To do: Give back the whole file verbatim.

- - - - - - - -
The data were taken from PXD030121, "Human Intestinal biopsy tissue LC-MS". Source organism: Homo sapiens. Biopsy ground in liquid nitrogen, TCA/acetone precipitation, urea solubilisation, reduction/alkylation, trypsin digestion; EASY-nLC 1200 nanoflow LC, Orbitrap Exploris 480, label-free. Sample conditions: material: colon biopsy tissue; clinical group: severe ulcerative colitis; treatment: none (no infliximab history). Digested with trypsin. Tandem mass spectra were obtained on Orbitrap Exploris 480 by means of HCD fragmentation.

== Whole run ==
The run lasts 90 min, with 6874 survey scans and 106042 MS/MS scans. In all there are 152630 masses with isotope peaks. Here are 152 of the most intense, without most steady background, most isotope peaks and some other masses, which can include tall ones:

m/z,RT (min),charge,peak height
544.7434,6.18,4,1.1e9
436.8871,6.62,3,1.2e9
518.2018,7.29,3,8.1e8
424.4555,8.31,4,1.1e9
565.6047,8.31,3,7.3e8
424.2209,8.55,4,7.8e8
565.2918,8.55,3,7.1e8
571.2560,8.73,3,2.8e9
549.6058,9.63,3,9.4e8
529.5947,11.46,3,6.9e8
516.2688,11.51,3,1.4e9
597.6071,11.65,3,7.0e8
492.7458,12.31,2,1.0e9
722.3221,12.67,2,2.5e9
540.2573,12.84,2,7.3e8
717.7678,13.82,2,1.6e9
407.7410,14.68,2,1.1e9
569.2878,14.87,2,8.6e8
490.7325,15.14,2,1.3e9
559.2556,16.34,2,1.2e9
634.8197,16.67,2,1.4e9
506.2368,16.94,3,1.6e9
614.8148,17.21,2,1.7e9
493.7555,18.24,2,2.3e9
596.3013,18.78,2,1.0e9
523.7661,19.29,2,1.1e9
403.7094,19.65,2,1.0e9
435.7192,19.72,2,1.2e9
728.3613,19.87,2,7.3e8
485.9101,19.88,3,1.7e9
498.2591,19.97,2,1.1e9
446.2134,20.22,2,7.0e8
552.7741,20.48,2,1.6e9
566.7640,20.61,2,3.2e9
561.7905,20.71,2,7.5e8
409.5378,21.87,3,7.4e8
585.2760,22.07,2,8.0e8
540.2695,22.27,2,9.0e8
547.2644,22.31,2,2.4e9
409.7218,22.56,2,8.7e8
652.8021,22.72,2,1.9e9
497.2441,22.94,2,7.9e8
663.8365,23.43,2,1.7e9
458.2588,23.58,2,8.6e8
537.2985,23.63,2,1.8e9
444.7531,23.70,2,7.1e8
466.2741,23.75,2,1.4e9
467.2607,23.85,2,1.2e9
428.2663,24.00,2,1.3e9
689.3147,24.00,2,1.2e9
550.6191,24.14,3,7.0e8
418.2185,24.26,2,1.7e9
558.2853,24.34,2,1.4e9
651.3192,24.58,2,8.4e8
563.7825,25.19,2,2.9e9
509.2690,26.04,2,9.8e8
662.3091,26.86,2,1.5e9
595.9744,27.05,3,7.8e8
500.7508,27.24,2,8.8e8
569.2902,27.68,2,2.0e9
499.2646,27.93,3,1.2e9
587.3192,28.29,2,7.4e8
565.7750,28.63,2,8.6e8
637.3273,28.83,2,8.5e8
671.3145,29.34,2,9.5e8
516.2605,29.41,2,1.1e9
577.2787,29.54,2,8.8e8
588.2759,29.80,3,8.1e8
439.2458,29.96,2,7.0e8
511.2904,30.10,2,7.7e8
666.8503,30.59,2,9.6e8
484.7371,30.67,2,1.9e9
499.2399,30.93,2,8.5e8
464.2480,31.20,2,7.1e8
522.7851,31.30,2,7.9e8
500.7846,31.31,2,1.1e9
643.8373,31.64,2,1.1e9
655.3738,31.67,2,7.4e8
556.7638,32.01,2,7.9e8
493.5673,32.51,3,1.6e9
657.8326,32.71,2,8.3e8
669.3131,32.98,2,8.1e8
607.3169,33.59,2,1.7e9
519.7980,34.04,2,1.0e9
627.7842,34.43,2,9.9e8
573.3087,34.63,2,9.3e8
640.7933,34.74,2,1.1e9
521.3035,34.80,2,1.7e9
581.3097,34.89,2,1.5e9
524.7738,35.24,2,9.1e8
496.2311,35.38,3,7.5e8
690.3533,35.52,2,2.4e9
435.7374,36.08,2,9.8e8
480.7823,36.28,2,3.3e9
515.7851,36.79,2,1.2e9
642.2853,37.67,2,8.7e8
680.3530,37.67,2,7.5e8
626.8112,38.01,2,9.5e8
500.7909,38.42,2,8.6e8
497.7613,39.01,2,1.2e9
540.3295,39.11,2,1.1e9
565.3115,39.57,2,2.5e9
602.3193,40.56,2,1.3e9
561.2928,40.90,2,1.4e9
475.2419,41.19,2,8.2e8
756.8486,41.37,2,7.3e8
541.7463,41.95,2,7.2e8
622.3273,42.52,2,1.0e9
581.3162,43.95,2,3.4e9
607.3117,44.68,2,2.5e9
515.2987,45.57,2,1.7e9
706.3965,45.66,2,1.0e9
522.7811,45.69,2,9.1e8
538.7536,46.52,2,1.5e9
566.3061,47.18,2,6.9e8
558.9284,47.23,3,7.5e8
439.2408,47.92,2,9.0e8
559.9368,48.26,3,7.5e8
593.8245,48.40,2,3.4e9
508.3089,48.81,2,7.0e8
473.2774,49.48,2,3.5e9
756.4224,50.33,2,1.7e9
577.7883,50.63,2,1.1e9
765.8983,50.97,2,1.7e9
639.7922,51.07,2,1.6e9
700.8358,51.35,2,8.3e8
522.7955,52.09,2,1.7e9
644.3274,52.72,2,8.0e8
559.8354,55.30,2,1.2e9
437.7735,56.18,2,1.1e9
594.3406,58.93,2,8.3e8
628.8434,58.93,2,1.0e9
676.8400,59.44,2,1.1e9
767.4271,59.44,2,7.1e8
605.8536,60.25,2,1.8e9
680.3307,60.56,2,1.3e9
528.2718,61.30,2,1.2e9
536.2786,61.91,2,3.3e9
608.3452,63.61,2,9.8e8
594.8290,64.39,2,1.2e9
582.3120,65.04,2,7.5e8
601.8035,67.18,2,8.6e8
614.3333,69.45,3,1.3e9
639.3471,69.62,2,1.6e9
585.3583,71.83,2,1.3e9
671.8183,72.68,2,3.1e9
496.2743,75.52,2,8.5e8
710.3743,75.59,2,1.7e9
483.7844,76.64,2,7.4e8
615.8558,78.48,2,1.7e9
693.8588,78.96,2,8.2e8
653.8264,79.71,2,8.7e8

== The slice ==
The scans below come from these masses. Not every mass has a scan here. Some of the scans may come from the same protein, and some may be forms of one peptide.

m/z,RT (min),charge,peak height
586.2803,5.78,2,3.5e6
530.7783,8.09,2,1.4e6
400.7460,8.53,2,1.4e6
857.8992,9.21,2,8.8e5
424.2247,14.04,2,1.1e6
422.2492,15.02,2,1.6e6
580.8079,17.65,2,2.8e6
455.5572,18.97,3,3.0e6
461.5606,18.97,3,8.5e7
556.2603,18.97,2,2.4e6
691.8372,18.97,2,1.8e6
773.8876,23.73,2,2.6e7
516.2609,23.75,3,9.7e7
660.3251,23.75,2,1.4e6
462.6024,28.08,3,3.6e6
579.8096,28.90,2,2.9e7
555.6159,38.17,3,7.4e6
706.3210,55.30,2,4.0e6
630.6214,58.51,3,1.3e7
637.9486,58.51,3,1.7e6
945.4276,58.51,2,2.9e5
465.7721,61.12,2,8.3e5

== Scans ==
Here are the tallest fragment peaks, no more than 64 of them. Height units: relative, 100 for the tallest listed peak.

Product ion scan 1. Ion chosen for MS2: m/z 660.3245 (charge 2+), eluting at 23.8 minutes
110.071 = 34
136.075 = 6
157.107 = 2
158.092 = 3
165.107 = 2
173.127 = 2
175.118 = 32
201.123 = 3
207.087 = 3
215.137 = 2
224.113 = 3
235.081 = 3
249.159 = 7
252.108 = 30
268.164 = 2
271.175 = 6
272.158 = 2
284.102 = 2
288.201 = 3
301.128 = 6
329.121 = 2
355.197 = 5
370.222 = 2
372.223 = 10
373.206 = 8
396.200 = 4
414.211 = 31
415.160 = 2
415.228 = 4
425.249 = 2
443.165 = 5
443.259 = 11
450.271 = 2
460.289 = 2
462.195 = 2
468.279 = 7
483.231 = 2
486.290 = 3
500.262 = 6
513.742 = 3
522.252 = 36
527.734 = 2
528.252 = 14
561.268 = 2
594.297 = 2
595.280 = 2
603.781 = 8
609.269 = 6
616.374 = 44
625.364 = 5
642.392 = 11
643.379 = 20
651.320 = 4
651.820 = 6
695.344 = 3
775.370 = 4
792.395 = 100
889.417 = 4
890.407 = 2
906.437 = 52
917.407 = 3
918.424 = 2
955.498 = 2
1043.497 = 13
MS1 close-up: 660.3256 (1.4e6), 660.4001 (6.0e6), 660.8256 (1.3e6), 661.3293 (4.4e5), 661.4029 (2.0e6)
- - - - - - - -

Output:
The data were taken from PXD030121, "Human Intestinal biopsy tissue LC-MS". Source organism: Homo sapiens. Biopsy ground in liquid nitrogen, TCA/acetone precipitation, urea solubilisation, reduction/alkylation, trypsin digestion; EASY-nLC 1200 nanoflow LC, Orbitrap Exploris 480, label-free. Sample conditions: material: colon biopsy tissue; clinical group: severe ulcerative colitis; treatment: none (no infliximab history). Digested with trypsin. Tandem mass spectra were obtained on Orbitrap Exploris 480 by means of HCD fragmentation.

== Whole run ==
The run lasts 90 min, with 6874 survey scans and 106042 MS/MS scans. In all there are 152630 masses with isotope peaks. Here are 152 of the most intense, without most steady background, most isotope peaks and some other masses, which can include tall ones:

m/z,RT (min),charge,peak height
544.7434,6.18,4,1.1e9
436.8871,6.62,3,1.2e9
518.2018,7.29,3,8.1e8
424.4555,8.31,4,1.1e9
565.6047,8.31,3,7.3e8
424.2209,8.55,4,7.8e8
565.2918,8.55,3,7.1e8
571.2560,8.73,3,2.8e9
549.6058,9.63,3,9.4e8
529.5947,11.46,3,6.9e8
516.2688,11.51,3,1.4e9
597.6071,11.65,3,7.0e8
492.7458,12.31,2,1.0e9
722.3221,12.67,2,2.5e9
540.2573,12.84,2,7.3e8
717.7678,13.82,2,1.6e9
407.7410,14.68,2,1.1e9
569.2878,14.87,2,8.6e8
490.7325,15.14,2,1.3e9
559.2556,16.34,2,1.2e9
634.8197,16.67,2,1.4e9
506.2368,16.94,3,1.6e9
614.8148,17.21,2,1.7e9
493.7555,18.24,2,2.3e9
596.3013,18.78,2,1.0e9
523.7661,19.29,2,1.1e9
403.7094,19.65,2,1.0e9
435.7192,19.72,2,1.2e9
728.3613,19.87,2,7.3e8
485.9101,19.88,3,1.7e9
498.2591,19.97,2,1.1e9
446.2134,20.22,2,7.0e8
552.7741,20.48,2,1.6e9
566.7640,20.61,2,3.2e9
561.7905,20.71,2,7.5e8
409.5378,21.87,3,7.4e8
585.2760,22.07,2,8.0e8
540.2695,22.27,2,9.0e8
547.2644,22.31,2,2.4e9
409.7218,22.56,2,8.7e8
652.8021,22.72,2,1.9e9
497.2441,22.94,2,7.9e8
663.8365,23.43,2,1.7e9
458.2588,23.58,2,8.6e8
537.2985,23.63,2,1.8e9
444.7531,23.70,2,7.1e8
466.2741,23.75,2,1.4e9
467.2607,23.85,2,1.2e9
428.2663,24.00,2,1.3e9
689.3147,24.00,2,1.2e9
550.6191,24.14,3,7.0e8
418.2185,24.26,2,1.7e9
558.2853,24.34,2,1.4e9
651.3192,24.58,2,8.4e8
563.7825,25.19,2,2.9e9
509.2690,26.04,2,9.8e8
662.3091,26.86,2,1.5e9
595.9744,27.05,3,7.8e8
500.7508,27.24,2,8.8e8
569.2902,27.68,2,2.0e9
499.2646,27.93,3,1.2e9
587.3192,28.29,2,7.4e8
565.7750,28.63,2,8.6e8
637.3273,28.83,2,8.5e8
671.3145,29.34,2,9.5e8
516.2605,29.41,2,1.1e9
577.2787,29.54,2,8.8e8
588.2759,29.80,3,8.1e8
439.2458,29.96,2,7.0e8
511.2904,30.10,2,7.7e8
666.8503,30.59,2,9.6e8
484.7371,30.67,2,1.9e9
499.2399,30.93,2,8.5e8
464.2480,31.20,2,7.1e8
522.7851,31.30,2,7.9e8
500.7846,31.31,2,1.1e9
643.8373,31.64,2,1.1e9
655.3738,31.67,2,7.4e8
556.7638,32.01,2,7.9e8
493.5673,32.51,3,1.6e9
657.8326,32.71,2,8.3e8
669.3131,32.98,2,8.1e8
607.3169,33.59,2,1.7e9
519.7980,34.04,2,1.0e9
627.7842,34.43,2,9.9e8
573.3087,34.63,2,9.3e8
640.7933,34.74,2,1.1e9
521.3035,34.80,2,1.7e9
581.3097,34.89,2,1.5e9
524.7738,35.24,2,9.1e8
496.2311,35.38,3,7.5e8
690.3533,35.52,2,2.4e9
435.7374,36.08,2,9.8e8
480.7823,36.28,2,3.3e9
515.7851,36.79,2,1.2e9
642.2853,37.67,2,8.7e8
680.3530,37.67,2,7.5e8
626.8112,38.01,2,9.5e8
500.7909,38.42,2,8.6e8
497.7613,39.01,2,1.2e9
540.3295,39.11,2,1.1e9
565.3115,39.57,2,2.5e9
602.3193,40.56,2,1.3e9
561.2928,40.90,2,1.4e9
475.2419,41.19,2,8.2e8
756.8486,41.37,2,7.3e8
541.7463,41.95,2,7.2e8
622.3273,42.52,2,1.0e9
581.3162,43.95,2,3.4e9
607.3117,44.68,2,2.5e9
515.2987,45.57,2,1.7e9
706.3965,45.66,2,1.0e9
522.7811,45.69,2,9.1e8
538.7536,46.52,2,1.5e9
566.3061,47.18,2,6.9e8
558.9284,47.23,3,7.5e8
439.2408,47.92,2,9.0e8
559.9368,48.26,3,7.5e8
593.8245,48.40,2,3.4e9
508.3089,48.81,2,7.0e8
473.2774,49.48,2,3.5e9
756.4224,50.33,2,1.7e9
577.7883,50.63,2,1.1e9
765.8983,50.97,2,1.7e9
639.7922,51.07,2,1.6e9
700.8358,51.35,2,8.3e8
522.7955,52.09,2,1.7e9
644.3274,52.72,2,8.0e8
559.8354,55.30,2,1.2e9
437.7735,56.18,2,1.1e9
594.3406,58.93,2,8.3e8
628.8434,58.93,2,1.0e9
676.8400,59.44,2,1.1e9
767.4271,59.44,2,7.1e8
605.8536,60.25,2,1.8e9
680.3307,60.56,2,1.3e9
528.2718,61.30,2,1.2e9
536.2786,61.91,2,3.3e9
608.3452,63.61,2,9.8e8
594.8290,64.39,2,1.2e9
582.3120,65.04,2,7.5e8
601.8035,67.18,2,8.6e8
614.3333,69.45,3,1.3e9
639.3471,69.62,2,1.6e9
585.3583,71.83,2,1.3e9
671.8183,72.68,2,3.1e9
496.2743,75.52,2,8.5e8
710.3743,75.59,2,1.7e9
483.7844,76.64,2,7.4e8
615.8558,78.48,2,1.7e9
693.8588,78.96,2,8.2e8
653.8264,79.71,2,8.7e8

== The slice ==
The scans below come from these masses. Not every mass has a scan here. Some of the scans may come from the same protein, and some may be forms of one peptide.

m/z,RT (min),charge,peak height
586.2803,5.78,2,3.5e6
530.7783,8.09,2,1.4e6
400.7460,8.53,2,1.4e6
857.8992,9.21,2,8.8e5
424.2247,14.04,2,1.1e6
422.2492,15.02,2,1.6e6
580.8079,17.65,2,2.8e6
455.5572,18.97,3,3.0e6
461.5606,18.97,3,8.5e7
556.2603,18.97,2,2.4e6
691.8372,18.97,2,1.8e6
773.8876,23.73,2,2.6e7
516.2609,23.75,3,9.7e7
660.3251,23.75,2,1.4e6
462.6024,28.08,3,3.6e6
579.8096,28.90,2,2.9e7
555.6159,38.17,3,7.4e6
706.3210,55.30,2,4.0e6
630.6214,58.51,3,1.3e7
637.9486,58.51,3,1.7e6
945.4276,58.51,2,2.9e5
465.7721,61.12,2,8.3e5

== Scans ==
Here are the tallest fragment peaks, no more than 64 of them. Height units: relative, 100 for the tallest listed peak.

Product ion scan 1. Ion chosen for MS2: m/z 660.3245 (charge 2+), eluting at 23.8 minutes
110.071 = 34
136.075 = 6
157.107 = 2
158.092 = 3
165.107 = 2
173.127 = 2
175.118 = 32
201.123 = 3
207.087 = 3
215.137 = 2
224.113 = 3
235.081 = 3
249.159 = 7
252.108 = 30
268.164 = 2
271.175 = 6
272.158 = 2
284.102 = 2
288.201 = 3
301.128 = 6
329.121 = 2
355.197 = 5
370.222 = 2
372.223 = 10
373.206 = 8
396.200 = 4
414.211 = 31
415.160 = 2
415.228 = 4
425.249 = 2
443.165 = 5
443.259 = 11
450.271 = 2
460.289 = 2
462.195 = 2
468.279 = 7
483.231 = 2
486.290 = 3
500.262 = 6
513.742 = 3
522.252 = 36
527.734 = 2
528.252 = 14
561.268 = 2
594.297 = 2
595.280 = 2
603.781 = 8
609.269 = 6
616.374 = 44
625.364 = 5
642.392 = 11
643.379 = 20
651.320 = 4
651.820 = 6
695.344 = 3
775.370 = 4
792.395 = 100
889.417 = 4
890.407 = 2
906.437 = 52
917.407 = 3
918.424 = 2
955.498 = 2
1043.497 = 13
MS1 close-up: 660.3256 (1.4e6), 660.4001 (6.0e6), 660.8256 (1.3e6), 661.3293 (4.4e5), 661.4029 (2.0e6)